Small (Short-Handled) Forks

Smaller table serving forks suitable for side items, such as limes, lemons, olives, pickles, and the like, are helpful but unnecessary. A miniature tong can also do the job. When you prefer using small serving forks for these items, make sure they’re sharp enough to penetrate these foods. You only need to stock a few small serving forks. Appetizer forks are another story. You can use one or two six- to eight-piece sets of appetizer forks, depending upon the number of guests you entertain at any given time. Appetizers, cocktails, desserts, hors d’oeuvre, or seafood forks are generally interchangeable.

Medium Forks

Many medium-size serving forks were named for the food they were intended to serve long ago when times were more formal; however, they can usually be used to serve other types of foods. For example, a cold meat fork can serve lamb chops, waffles, or French toast. Medium-sized serving forks that serve multiple functions are good to stock in numbers.

Large (Long-Handled) Forks

There are a few important long-handled servers that you should keep one of each if you possess them. The popular two-pronged holding fork contained in carving sets is necessary to assist in the cutting of hams, roasts, and turkeys.

A large, curved fork for transferring heavier foods is also good to have. Long-handled banquet forks or cold meat forks are typically four-pronged and useful when entertaining buffet style with chafing pans. Keep a number that would accommodate your largest buffet-style event. Banquet forks used exclusively with chafers can be stored inside the chafers.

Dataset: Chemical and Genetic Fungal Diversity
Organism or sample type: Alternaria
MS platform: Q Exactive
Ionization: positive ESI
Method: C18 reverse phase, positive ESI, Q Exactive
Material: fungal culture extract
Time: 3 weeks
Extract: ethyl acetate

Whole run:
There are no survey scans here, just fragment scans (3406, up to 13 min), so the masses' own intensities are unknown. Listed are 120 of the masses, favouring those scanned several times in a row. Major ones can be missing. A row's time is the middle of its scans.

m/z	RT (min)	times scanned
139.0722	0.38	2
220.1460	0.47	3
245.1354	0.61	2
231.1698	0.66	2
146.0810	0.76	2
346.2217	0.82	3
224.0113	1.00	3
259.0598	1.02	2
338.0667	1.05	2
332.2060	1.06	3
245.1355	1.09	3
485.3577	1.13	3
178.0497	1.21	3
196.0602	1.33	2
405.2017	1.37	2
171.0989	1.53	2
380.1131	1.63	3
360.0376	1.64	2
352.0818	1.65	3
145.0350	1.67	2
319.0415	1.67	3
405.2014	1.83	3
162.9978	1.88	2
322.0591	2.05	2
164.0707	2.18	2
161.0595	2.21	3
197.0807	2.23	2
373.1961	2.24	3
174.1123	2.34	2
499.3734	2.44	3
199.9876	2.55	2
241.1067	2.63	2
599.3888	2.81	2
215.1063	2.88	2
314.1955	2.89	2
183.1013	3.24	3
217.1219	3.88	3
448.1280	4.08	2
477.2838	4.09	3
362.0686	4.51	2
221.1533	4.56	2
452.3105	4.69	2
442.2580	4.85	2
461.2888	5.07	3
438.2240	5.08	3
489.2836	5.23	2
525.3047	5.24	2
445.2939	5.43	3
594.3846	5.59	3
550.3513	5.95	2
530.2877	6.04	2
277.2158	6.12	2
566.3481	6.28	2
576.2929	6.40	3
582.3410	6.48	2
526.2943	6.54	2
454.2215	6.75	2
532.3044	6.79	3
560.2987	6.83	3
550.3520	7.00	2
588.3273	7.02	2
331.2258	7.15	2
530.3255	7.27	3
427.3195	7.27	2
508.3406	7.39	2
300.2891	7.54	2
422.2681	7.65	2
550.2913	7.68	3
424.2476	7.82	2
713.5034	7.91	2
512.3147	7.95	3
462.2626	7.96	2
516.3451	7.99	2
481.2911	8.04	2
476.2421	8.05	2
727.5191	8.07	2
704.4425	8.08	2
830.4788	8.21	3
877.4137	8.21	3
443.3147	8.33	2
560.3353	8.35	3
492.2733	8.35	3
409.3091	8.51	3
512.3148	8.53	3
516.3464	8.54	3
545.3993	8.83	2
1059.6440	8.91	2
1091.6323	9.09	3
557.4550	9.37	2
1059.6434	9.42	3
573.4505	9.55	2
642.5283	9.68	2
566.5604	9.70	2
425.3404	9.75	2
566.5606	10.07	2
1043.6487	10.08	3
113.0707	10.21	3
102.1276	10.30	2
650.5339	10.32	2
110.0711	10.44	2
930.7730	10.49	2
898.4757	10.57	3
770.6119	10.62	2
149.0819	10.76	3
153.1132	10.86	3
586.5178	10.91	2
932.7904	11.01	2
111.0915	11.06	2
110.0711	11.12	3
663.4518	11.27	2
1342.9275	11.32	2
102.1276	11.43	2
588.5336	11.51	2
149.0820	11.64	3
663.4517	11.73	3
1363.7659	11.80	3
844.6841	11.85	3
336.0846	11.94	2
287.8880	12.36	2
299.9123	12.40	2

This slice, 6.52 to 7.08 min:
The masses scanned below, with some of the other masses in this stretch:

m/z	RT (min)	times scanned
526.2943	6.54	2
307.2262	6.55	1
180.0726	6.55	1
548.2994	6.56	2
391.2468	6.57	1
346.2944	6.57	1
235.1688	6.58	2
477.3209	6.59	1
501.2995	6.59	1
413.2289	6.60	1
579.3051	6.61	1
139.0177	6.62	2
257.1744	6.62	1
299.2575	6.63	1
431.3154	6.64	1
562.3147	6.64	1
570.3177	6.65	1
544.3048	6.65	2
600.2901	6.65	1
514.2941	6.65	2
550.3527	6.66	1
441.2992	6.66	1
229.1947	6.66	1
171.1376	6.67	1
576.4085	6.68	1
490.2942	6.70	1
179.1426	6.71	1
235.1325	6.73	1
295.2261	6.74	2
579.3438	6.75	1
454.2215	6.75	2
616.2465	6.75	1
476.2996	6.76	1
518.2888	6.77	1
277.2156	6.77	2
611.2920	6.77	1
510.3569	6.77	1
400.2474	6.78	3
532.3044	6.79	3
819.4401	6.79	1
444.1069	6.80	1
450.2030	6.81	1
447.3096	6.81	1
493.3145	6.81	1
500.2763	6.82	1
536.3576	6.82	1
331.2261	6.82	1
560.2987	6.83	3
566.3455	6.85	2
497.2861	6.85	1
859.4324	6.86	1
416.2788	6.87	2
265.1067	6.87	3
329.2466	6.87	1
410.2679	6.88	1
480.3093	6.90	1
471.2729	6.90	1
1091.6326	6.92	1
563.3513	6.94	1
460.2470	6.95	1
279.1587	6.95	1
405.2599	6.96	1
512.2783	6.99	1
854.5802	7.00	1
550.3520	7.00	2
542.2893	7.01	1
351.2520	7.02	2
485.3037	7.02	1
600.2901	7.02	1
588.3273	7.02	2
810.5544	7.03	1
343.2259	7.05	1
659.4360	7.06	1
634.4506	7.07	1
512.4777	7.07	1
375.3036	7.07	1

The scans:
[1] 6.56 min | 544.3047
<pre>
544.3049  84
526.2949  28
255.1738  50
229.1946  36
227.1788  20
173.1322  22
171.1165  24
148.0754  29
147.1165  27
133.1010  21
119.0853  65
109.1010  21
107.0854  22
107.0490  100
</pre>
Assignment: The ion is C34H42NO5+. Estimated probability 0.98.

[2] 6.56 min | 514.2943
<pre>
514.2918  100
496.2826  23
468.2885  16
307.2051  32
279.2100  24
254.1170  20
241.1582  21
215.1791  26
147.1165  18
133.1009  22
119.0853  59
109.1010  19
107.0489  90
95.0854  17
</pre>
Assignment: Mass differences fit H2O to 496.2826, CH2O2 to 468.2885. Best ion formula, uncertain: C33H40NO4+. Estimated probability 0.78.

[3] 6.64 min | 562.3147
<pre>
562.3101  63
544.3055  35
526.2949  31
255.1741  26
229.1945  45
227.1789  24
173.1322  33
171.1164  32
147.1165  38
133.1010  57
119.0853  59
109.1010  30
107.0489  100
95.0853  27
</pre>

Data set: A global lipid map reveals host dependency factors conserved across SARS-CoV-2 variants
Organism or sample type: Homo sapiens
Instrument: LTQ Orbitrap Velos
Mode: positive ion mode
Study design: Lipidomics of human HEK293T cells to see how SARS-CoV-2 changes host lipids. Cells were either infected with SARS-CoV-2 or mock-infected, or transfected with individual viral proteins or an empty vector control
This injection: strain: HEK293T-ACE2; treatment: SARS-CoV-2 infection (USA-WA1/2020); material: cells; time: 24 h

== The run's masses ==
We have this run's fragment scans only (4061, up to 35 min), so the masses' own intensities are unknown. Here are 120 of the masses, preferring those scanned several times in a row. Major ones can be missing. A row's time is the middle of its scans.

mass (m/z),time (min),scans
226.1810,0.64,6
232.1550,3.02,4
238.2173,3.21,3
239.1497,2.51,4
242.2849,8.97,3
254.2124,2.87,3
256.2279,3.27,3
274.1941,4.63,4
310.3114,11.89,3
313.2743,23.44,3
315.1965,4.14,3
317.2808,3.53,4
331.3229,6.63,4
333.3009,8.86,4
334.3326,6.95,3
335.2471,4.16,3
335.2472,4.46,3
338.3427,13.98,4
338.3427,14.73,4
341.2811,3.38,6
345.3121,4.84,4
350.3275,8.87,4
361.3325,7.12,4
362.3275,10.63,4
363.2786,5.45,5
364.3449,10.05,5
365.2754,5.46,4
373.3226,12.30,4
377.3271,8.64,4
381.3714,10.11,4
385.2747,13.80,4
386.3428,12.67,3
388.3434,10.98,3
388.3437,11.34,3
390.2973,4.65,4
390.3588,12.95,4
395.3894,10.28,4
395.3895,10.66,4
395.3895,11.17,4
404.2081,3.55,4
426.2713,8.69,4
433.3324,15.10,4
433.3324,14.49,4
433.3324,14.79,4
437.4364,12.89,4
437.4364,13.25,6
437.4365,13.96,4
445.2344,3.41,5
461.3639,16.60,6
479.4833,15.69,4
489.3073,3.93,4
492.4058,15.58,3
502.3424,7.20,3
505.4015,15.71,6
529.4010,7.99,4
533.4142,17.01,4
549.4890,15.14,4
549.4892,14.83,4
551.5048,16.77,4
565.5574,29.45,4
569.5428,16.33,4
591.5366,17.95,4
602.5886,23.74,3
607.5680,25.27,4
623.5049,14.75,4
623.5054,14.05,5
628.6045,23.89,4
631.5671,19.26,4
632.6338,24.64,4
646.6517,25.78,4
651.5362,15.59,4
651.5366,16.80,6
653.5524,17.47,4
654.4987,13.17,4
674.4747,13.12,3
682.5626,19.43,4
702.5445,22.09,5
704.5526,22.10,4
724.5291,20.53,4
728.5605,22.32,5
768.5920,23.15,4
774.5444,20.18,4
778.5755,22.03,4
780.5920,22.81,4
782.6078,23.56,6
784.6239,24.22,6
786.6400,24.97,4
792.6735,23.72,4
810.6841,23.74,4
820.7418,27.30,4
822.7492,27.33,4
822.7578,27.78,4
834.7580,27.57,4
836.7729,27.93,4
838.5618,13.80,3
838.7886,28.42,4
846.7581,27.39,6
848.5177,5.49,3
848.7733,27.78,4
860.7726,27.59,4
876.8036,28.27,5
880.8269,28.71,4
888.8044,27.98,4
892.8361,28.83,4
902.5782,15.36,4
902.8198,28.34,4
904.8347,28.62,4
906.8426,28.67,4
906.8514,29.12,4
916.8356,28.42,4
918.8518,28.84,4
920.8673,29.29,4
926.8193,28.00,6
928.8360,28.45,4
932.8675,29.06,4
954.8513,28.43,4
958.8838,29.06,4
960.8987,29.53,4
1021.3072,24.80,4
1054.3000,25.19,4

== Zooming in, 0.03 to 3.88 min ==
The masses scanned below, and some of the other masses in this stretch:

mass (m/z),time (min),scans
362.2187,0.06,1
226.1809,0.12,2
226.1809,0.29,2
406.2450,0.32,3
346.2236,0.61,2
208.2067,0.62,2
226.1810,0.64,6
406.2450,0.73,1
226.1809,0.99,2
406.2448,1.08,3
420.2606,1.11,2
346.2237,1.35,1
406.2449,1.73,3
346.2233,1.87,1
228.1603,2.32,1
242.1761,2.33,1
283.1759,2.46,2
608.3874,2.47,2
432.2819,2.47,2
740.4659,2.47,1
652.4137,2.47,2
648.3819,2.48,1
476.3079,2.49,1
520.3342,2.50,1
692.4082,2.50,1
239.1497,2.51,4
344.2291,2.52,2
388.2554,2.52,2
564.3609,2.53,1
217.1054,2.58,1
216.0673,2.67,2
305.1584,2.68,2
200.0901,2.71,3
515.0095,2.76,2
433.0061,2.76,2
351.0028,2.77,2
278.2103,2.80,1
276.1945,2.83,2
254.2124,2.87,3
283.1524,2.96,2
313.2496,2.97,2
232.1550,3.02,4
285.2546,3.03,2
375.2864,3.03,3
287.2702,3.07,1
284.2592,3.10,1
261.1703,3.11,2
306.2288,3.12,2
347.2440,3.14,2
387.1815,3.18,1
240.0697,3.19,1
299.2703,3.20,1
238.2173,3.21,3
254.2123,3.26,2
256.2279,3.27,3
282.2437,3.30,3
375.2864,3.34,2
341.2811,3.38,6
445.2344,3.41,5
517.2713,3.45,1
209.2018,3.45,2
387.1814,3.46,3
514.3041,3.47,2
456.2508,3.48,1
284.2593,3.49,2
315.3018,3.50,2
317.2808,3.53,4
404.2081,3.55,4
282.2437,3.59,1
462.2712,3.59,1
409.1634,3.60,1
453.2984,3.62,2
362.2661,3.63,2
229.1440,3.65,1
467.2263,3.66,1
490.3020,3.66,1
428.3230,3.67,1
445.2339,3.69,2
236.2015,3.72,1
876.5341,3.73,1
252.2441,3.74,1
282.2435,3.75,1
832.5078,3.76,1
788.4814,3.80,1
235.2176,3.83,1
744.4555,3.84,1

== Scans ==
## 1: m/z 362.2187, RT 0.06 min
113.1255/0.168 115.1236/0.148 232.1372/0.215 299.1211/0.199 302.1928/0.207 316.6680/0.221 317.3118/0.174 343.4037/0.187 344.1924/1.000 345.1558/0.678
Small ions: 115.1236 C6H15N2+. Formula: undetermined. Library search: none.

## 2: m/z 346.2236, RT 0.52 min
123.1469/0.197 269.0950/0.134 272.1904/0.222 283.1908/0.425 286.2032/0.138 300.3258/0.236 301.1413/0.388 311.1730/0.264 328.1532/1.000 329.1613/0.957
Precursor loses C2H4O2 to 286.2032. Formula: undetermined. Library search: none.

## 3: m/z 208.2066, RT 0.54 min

There are basically two types of serving tongs: standard and small. The larger tongs are used to serve salads, meats, vegetables, and potatoes. The smaller tongs can serve appetizers, ice, pastries, and the like.

In many cases, tongs can easily be substituted with serving forks and flat servers. Therefore, you don’t need to have more than two large and small tongs on hand unless you have a serving preference for them. Select a single-drawer compartment to keep all the tongs together. Lay the tongs on their back to form a V. Then place all the serving tongs in a graduated pattern so that the smaller tongs fit inside



Serving Knives

Few knives are have serving potential because most of the cutting is done in the kitchen before serving foods on platters and in dishes. When you declutter, realize the number needed to keep for each type of serving knife. Stock one to two sets of carving knives often sold in cutting sets. Butter knives are suitable to store in pairs, especially when two butter trays need a long table. Keep no more than two all-purpose serving knives, especially when you have other specialty knife varieties. Cocktail knives and spreaders are necessary for serving condiments, spreads, and several appetizers. Therefore, house a quantity that can accommodate your largest cocktail party, which is commonly two sets.

Flat Servers